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OSU men's basketball: Family atmosphere brings Lucas to program

OSU men's basketball: Family atmosphere brings Lucas to program


Jarod Lucas wanted a family atmosphere as he looked for the right fit in a college men’s basketball program, and he found it at Oregon State.

Beavers head coach Wayne Tinkle and assistant Stephen Thompson have sons on the team. Lucas was coached by his father, Jeff, at Los Altos High School in Hacienda Heights, California, about 15 miles east of downtown Los Angeles.

Because of that connection, Lucas says he couldn’t have found a better place to continue his career.

“It was pretty cool. It’s a once-in-a-lifetime opportunity. I know not every kid gets to have that experience,” he said. “My dad did a good job of knowing when to be a dad and when to be a coach. I enjoyed it.”

Lucas arrived on the OSU campus a few weeks ago as the all-time leading prep scorer in Southern California history and third highest ever in the state with 3,356 points. He broke former Stanford standout Casey Jacobsen’s record while scoring 52 points Jan. 31 against West Covina.

His No. 2 jersey was retired after the game. Lucas averaged 39.6 points his senior season, including five games of 50 or more and another with 49.

“It’s a blessing,” he said of his scoring mark. “I know it’s a lot of hard work, four years. It wasn’t easy but I did it.”

Before his senior season began, Lucas was already the Los Altos career scoring leader and held the school record for most career 3-pointers. He’s the first Los Altos player to earn a Division I basketball scholarship since his dad went to the University of Hawaii.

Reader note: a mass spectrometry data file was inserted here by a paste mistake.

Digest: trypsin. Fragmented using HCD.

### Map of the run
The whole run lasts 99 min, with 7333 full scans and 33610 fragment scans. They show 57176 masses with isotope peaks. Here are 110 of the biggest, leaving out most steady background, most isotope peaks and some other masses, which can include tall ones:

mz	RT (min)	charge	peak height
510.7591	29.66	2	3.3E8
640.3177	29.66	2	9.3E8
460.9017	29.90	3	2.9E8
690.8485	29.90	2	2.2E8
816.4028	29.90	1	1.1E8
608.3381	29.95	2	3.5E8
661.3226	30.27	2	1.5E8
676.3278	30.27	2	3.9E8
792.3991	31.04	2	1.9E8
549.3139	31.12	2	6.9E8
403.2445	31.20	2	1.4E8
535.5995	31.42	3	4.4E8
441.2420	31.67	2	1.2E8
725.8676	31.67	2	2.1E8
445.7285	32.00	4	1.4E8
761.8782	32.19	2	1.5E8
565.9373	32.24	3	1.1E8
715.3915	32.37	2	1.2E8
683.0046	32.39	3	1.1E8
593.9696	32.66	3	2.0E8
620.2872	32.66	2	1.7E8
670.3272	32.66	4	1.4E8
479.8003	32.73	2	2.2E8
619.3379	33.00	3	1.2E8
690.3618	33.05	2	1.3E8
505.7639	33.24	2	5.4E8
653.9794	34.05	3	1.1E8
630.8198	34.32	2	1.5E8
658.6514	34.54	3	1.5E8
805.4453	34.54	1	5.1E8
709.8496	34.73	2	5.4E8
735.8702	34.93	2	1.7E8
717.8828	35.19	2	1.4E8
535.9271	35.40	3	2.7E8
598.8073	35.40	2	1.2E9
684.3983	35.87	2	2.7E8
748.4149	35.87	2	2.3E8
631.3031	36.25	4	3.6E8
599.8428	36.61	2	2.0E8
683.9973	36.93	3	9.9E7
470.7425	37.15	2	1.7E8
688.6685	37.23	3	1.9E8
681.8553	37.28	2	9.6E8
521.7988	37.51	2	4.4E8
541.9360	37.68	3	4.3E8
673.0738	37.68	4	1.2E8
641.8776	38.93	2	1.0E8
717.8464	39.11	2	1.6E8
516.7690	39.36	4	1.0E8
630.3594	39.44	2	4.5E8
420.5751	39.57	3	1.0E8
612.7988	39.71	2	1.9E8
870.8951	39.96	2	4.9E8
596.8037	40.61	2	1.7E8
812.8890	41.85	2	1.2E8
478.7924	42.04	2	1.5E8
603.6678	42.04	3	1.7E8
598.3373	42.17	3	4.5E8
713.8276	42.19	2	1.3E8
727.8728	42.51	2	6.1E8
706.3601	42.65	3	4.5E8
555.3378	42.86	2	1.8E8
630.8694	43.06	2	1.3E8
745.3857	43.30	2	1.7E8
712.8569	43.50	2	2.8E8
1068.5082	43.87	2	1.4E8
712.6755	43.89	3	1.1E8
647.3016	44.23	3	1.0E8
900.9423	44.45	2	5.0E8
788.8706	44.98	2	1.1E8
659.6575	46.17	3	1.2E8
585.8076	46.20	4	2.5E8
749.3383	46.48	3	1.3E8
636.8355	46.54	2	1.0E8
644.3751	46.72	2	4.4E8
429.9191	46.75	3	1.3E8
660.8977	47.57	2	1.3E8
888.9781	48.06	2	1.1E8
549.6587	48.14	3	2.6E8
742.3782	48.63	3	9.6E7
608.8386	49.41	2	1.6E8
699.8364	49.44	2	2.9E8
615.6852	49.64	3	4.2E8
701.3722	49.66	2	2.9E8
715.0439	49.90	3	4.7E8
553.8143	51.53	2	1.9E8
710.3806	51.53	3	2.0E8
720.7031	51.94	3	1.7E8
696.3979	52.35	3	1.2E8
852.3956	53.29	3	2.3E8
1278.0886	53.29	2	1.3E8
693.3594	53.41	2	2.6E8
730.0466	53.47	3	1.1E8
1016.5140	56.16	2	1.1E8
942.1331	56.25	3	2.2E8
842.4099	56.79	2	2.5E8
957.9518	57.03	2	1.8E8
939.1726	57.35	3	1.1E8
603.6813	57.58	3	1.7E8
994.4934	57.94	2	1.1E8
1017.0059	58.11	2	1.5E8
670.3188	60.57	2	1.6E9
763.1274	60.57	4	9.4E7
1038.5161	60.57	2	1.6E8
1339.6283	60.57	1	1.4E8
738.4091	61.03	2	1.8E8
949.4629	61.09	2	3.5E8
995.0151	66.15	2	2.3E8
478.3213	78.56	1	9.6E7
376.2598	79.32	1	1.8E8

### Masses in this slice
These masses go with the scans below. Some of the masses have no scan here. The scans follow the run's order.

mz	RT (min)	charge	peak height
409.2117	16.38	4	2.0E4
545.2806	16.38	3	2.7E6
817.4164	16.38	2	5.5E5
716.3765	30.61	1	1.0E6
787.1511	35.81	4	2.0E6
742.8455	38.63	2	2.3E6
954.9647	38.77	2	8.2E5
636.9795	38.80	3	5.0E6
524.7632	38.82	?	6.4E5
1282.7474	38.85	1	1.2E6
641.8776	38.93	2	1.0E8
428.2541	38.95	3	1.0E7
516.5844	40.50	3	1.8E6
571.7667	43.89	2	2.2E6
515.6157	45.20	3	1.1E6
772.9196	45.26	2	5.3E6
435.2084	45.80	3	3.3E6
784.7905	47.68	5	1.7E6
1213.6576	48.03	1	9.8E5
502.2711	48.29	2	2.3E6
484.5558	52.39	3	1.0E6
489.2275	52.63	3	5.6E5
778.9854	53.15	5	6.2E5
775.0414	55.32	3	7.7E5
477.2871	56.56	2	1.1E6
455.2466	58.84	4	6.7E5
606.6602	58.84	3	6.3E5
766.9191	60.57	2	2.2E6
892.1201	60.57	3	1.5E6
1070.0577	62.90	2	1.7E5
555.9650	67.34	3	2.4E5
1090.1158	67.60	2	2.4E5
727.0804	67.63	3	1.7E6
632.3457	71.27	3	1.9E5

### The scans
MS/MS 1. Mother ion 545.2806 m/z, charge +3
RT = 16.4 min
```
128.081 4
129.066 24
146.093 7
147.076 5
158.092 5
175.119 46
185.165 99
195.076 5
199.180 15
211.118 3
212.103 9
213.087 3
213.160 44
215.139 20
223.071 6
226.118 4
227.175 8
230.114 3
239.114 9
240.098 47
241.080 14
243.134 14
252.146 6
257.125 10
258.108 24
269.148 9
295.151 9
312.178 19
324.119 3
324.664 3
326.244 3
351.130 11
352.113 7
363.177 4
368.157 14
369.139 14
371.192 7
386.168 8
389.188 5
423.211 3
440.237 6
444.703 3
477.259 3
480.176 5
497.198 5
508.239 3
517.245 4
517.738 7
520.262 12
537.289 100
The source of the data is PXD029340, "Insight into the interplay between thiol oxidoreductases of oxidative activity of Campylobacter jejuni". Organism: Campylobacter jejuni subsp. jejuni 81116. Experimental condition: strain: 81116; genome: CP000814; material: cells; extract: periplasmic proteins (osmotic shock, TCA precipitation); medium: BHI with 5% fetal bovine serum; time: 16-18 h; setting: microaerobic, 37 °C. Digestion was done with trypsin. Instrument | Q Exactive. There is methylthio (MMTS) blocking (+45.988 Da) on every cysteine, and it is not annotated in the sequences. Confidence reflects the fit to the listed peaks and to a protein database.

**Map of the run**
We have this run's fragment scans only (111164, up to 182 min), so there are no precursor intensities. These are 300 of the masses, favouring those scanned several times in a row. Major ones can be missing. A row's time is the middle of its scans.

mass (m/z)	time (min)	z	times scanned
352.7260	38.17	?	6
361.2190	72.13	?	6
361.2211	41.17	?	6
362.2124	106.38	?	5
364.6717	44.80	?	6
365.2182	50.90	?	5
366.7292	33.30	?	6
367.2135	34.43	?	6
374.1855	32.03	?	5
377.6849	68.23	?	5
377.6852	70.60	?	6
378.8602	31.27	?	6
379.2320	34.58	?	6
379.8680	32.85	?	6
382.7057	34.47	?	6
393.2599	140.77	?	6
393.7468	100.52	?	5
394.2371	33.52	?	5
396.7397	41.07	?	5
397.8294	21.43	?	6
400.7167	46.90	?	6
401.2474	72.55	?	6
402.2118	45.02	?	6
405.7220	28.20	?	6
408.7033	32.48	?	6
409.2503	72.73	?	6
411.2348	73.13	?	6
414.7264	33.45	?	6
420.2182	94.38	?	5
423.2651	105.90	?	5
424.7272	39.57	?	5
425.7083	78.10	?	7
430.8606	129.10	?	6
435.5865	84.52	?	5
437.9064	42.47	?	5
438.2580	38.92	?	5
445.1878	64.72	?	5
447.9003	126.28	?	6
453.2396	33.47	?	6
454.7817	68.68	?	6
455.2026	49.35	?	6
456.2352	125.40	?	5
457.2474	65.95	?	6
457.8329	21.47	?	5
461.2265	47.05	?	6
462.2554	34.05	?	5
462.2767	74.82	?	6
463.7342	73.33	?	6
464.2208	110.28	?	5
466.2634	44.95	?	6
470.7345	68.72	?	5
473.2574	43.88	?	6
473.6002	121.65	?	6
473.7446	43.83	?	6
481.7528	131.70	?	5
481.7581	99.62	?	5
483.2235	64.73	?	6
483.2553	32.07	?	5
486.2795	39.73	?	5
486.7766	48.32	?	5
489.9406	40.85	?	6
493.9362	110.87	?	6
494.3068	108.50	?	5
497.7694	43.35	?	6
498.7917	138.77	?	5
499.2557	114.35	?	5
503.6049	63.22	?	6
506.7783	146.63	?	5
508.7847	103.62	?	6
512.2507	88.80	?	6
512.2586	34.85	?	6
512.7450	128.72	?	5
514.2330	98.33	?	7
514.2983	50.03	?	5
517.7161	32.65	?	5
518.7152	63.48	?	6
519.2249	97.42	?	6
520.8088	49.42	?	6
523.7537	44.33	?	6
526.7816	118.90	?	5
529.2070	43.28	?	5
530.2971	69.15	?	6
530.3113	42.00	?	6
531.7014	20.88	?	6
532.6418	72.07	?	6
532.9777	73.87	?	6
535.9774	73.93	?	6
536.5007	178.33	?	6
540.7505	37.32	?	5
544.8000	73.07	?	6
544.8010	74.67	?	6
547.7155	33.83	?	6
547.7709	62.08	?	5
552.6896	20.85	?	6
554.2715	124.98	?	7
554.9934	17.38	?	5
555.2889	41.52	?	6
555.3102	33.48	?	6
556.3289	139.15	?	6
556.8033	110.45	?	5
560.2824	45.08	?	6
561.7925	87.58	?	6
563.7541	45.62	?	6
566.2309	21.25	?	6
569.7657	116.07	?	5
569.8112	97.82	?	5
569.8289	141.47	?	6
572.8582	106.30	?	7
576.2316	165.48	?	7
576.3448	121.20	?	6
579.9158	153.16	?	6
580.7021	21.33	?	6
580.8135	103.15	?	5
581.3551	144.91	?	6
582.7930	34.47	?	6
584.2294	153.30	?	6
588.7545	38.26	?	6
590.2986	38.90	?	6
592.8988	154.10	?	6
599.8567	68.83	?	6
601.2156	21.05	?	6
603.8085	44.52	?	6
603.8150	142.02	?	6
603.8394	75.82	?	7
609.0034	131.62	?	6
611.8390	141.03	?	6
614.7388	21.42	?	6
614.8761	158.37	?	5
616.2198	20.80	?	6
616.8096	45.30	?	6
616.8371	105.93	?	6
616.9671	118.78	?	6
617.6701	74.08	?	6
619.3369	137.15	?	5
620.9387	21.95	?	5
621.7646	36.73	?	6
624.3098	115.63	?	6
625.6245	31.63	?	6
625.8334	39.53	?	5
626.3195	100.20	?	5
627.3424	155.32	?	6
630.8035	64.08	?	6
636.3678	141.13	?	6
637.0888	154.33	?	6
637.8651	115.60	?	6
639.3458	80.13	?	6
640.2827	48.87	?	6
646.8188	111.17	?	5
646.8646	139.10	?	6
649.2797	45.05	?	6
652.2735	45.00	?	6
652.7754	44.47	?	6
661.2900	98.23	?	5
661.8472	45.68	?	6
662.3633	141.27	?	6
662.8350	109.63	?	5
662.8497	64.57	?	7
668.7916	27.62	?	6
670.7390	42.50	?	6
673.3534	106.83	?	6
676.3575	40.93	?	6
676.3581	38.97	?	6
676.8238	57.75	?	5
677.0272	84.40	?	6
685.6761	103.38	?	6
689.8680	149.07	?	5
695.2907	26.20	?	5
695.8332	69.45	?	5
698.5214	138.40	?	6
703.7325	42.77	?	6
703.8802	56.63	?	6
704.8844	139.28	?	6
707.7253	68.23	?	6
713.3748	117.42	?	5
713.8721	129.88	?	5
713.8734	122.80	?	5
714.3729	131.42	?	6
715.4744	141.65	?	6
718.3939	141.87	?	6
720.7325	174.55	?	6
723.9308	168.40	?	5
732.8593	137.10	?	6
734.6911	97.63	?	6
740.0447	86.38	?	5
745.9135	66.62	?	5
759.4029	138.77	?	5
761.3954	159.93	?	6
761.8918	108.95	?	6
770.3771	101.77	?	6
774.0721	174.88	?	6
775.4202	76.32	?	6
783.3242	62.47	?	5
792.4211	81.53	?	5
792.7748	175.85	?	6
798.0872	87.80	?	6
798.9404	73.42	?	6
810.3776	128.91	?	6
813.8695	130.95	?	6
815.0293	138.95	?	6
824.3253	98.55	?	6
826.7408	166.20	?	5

The four-star guard, at 6-foot-3, 195 pounds, will soon be testing his skills against a higher level of competition.

“He's a point guard but can play off the ball,” Tinkle said when Lucas signed last November. “He plays for his dad, so you know you're getting a smart kid. He brings a lot of toughness along with great skill level."

Lucas is known as a deep-range shooter, having made 384 3-pointers in high school. He participated in the national 3-point championship during Final Four weekend back in April in Minneapolis.

Though he’s shown he can do more than just hit the long ball.

He averaged 11.3 rebounds and 4.4 assists as a senior. Lucas is also an elite level free-throw shooter. He led the nation with a state-record 422 foul shots made while shooting 89 percent as a senior. He made 47 straight from the line as a junior.

“My best skill that I bring to the floor is my shooting ability,” Lucas said. “But I know I can do more than that. At the end of the day I’m going to do whatever I can to help win ball games.”

He describes himself as a “shoot-first type of guy” and a team player and leader.

Lucas has spent the past few weeks getting to know his fellow teammates, who are also newcomers, and their games. And vice versa.

“He’s a knock-down shooter. You leave him open, you know he’s going to hit it,” said freshman guard Gianni Hunt, another Southern California product whom Lucas has played against. “High-energy guy, high motor.”

Added junior wing Sean Miller-Moore, another first-year player: “He has a little swagger to him, and you always need that type of player. He fears nothing, you can tell. He’s always willing to shoot the ball.”

Lucas said he believes the biggest challenge in his transition to the college game is the movement of the 3-point line back about 17 inches to 22-1¾, the international standard. But the work he’s putting in this summer is helping him make the adjustment.

Lucas credits his work ethic for his improvement and development as a player. He says his is goal is to get better every day.

“That’s what motivates me,” he said. “I want to find a way. I look at every day as a cup. You’ve got to find a way to put something in that cup every day.”

He’s making the transition along with Hunt and freshman guard Julien Franklin, two players he’s become familiar with through his prep playing days. Lucas is rooming with Franklin.

Lucas said making the jump has been made easier by the fact that he recognizes some faces.

“It definitely has,” he said. “We all kind of game-planned the goals we wanted to have here. Definitely to win ballgames.”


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